It’s also worth noting that Barnes & Noble, which has been a publisher for years now via Sterling and should not be mentioned in the same breath as Borders, is in no way ready to concede the digital playing field to Amazon:
Sales of digital content through BN.com quadrupled in the quarter, and B&N estimated it has a 26%–27% market share of e-book sales and a 30% share of the digital magazine market. The majority of e-book sales are made through the agency model and B&N’s self-publishing platform, PubIt! By the end of fiscal 2012, B&N projected that digital/Nook sales will represent about 24% of total revenue compared to 12% in fiscal 2011 (and 2% in fiscal 2010).
Guy is obviously smart and knowledgeable and makes some good points. However, Passive Guy thinks he misses some points about disruptive changes.
Guy cites a lot of technology failures as if they were indications that disruptive change will not happen. The failures are better evidence of how very hard it is to pull off disruptive change. If disruption were easy, there would be no large establishment companies left anywhere.
A lot of things have to come together at the same time to create disruptive change. At a minimum, you need extremely smart people with adequate resources and at least one really brilliant idea to come together at a time when the market externalities line up in just the right way to allow disruption to happen.
Smart people and a great idea aren’t enough. Anybody who has been in the tech business for very long can point to dozens and dozens of wonderful ideas that started flapping their wings, got a few feet off the ground, then crashed.
Passive Guy’s favorite example is the single best word processing program ever developed, WordPerfect. Before coffee comes out your nose, let him reassure you he’s not speaking about the program as it is today.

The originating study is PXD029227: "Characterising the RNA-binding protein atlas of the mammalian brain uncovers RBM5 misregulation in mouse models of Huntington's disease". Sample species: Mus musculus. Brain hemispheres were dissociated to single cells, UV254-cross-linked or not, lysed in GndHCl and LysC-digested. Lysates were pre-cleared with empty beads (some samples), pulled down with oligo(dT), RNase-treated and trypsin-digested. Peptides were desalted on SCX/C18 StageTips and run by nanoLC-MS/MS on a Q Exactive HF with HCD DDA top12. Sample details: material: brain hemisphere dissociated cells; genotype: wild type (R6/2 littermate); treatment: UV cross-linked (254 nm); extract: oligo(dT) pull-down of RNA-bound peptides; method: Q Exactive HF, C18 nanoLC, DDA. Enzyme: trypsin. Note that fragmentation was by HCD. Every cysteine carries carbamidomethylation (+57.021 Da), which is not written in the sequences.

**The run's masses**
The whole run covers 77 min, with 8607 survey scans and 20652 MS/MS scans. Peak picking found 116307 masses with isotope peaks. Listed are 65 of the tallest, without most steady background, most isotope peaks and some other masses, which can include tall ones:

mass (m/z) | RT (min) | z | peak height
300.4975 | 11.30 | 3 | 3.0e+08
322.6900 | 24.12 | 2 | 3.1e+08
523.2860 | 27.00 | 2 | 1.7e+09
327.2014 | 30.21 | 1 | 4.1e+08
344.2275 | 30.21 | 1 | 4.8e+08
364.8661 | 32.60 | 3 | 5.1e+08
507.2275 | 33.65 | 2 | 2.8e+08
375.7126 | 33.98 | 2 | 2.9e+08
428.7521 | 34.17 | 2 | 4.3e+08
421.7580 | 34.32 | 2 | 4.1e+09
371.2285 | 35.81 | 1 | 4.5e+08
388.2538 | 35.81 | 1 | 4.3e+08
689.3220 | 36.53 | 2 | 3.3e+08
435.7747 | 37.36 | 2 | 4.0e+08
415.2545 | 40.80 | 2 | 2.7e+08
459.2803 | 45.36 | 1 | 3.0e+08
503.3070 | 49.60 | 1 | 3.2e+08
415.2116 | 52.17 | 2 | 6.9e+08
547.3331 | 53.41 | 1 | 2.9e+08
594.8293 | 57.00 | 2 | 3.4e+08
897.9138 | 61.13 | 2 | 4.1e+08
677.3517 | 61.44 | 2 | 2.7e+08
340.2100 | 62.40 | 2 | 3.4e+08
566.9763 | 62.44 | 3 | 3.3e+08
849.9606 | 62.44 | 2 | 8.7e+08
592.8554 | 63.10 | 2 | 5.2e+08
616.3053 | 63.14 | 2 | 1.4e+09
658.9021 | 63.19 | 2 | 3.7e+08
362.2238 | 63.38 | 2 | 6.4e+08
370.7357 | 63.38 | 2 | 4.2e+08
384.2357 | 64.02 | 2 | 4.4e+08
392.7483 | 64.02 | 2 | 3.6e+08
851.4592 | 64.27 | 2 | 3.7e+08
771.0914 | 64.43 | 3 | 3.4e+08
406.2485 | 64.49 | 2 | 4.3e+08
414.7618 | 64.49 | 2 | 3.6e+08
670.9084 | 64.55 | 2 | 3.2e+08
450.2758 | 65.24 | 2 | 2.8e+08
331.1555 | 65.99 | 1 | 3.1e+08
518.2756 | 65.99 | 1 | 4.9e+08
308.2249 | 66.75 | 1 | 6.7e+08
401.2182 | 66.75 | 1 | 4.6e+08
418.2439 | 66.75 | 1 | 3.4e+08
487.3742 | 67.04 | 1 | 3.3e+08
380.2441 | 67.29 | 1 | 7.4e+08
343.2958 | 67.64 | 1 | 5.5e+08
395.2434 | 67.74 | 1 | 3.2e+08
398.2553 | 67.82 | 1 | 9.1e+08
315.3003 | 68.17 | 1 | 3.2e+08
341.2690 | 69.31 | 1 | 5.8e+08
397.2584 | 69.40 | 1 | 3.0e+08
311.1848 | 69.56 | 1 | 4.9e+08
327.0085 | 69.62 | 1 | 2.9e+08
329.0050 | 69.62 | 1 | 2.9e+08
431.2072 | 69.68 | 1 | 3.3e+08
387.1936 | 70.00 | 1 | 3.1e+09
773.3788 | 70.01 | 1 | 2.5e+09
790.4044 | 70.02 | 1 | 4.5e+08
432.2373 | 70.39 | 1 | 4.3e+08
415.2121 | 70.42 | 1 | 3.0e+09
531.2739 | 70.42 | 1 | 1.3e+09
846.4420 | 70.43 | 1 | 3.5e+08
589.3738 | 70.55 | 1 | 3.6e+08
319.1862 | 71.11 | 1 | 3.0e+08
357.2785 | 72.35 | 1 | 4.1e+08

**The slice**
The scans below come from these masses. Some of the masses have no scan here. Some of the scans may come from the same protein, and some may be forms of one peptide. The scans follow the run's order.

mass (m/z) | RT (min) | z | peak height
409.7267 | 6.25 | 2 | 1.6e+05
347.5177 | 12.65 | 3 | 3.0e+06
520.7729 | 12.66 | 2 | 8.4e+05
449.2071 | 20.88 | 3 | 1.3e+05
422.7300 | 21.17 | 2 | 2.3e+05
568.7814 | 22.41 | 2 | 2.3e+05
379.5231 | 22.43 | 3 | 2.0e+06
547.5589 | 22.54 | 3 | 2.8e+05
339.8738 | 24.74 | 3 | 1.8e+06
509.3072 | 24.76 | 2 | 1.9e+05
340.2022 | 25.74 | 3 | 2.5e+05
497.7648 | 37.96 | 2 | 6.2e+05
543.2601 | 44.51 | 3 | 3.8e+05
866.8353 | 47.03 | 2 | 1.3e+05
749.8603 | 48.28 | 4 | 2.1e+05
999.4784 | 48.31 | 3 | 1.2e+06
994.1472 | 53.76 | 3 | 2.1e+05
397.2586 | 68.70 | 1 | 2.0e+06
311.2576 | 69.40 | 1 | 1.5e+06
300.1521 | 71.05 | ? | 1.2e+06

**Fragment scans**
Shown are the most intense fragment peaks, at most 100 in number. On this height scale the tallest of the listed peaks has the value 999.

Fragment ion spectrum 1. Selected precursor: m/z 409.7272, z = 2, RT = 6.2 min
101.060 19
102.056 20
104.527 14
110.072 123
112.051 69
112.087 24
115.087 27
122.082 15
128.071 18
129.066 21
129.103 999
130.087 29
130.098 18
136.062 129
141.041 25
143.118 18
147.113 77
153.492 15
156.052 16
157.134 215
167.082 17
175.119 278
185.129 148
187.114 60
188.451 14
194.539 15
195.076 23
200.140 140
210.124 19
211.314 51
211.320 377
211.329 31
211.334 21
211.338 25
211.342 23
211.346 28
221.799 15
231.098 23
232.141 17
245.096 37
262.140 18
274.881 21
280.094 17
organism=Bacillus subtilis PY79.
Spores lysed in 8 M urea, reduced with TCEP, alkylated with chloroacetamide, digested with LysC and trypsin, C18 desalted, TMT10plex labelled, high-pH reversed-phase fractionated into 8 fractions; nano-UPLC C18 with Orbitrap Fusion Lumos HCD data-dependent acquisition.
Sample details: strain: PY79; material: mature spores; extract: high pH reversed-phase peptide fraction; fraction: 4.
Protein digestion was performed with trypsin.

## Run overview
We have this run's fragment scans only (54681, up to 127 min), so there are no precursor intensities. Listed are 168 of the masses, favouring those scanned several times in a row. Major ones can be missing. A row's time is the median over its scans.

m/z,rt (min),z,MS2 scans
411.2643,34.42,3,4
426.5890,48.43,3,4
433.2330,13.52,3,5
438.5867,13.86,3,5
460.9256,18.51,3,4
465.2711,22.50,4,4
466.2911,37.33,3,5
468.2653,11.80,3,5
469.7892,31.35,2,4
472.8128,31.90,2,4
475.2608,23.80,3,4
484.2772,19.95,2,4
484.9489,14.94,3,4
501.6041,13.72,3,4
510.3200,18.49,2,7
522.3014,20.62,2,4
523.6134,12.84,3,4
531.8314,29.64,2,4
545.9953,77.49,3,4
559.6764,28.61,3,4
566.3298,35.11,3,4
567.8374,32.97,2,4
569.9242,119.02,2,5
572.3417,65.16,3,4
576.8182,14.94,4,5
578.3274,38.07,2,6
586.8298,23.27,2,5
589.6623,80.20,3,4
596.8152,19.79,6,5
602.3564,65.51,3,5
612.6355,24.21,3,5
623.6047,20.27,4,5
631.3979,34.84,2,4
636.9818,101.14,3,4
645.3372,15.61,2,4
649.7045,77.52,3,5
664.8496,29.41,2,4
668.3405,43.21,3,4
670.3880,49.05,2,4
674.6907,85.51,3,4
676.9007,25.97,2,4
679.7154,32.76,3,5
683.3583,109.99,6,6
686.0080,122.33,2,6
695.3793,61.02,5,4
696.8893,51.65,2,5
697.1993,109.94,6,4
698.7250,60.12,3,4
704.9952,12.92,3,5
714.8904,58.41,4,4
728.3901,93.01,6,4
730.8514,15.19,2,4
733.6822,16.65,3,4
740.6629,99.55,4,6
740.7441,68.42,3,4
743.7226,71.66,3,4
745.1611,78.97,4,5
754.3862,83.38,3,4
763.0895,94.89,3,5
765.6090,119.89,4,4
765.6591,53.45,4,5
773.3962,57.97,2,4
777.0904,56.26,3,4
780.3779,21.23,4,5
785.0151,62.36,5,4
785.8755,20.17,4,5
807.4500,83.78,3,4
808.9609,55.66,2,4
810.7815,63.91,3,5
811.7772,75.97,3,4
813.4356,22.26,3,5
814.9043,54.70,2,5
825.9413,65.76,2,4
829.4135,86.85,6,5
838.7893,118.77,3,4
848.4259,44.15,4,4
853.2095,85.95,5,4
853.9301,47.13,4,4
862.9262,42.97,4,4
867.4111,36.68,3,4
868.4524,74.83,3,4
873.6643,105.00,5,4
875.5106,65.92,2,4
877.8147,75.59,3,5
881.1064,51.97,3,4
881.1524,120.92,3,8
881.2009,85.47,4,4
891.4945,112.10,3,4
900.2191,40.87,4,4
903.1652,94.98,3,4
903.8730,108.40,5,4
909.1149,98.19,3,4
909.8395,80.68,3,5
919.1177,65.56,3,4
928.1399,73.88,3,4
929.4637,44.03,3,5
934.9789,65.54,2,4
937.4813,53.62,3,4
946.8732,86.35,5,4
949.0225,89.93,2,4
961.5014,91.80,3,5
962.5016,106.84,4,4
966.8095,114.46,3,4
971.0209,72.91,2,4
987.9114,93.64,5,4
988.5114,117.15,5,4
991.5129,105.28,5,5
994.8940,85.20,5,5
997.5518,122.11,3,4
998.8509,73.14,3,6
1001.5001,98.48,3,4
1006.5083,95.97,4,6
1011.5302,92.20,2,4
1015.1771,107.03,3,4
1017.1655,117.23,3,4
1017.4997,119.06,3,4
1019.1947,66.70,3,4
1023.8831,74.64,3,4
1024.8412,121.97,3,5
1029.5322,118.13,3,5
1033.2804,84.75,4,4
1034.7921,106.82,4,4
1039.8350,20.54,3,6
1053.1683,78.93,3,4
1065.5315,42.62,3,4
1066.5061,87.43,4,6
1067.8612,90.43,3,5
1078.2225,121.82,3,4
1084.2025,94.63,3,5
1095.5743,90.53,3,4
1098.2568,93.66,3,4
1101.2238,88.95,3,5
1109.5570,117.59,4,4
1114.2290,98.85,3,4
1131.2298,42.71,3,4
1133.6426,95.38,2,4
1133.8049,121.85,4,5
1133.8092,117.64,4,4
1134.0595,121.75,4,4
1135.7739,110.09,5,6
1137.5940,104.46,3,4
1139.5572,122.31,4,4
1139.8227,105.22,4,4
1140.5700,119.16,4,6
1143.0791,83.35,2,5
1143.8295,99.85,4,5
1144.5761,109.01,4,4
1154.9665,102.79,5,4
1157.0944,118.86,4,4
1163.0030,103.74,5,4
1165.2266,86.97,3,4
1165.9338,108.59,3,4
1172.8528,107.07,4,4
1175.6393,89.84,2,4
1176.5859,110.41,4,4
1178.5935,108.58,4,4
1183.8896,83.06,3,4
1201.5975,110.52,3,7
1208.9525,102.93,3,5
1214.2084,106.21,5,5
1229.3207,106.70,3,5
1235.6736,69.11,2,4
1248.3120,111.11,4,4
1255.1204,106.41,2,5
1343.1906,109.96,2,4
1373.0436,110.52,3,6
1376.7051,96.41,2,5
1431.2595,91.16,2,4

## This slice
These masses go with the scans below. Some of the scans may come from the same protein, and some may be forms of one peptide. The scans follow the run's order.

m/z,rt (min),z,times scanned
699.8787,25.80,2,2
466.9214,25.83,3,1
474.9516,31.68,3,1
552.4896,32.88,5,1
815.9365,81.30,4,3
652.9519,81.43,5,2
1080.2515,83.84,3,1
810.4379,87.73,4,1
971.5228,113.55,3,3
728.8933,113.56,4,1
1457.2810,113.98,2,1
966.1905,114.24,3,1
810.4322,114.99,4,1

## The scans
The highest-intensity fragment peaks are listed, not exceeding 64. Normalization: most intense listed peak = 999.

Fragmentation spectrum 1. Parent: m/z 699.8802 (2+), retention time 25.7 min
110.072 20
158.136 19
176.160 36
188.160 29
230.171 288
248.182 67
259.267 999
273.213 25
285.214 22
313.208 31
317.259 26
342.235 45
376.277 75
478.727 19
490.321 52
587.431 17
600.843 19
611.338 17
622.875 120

PG came upon WordPerfect at about version 4.0 while he was practicing law. It was love at first sight.
Certain types of lawyers have to turn out many pages of paper with intelligent words printed on those pages. Once PG understood WordPerfect, he could use it to turn out more paper faster than any other attorney he knew. With WordPerfect, PG could place himself in the optimum competitive position for an attorney: by working smarter, he could charge his clients less than other attorneys while earning more than attorneys who couldn’t crank out paper very fast.
WordPerfect was a disruptive force in the early days of DOS-based word processing and caused the death of many other software companies. In his own modest way, PG was a disruptive force in the field of hillbilly law with his knowledge of WordPerfect.
PG can sense BS meters twitching among his readers. Let him bolster his WordPerfect credentials a bit by saying he taught thousands of lawyers to use computers and WordPerfect. In a single year, he was paid to give talks and demonstrations to large groups of attorneys in New York, Beverly Hills and Honolulu. He was on a first-name basis with the legal product manager for WordPerfect and sat down for extended interviews with each of the two founders of the company.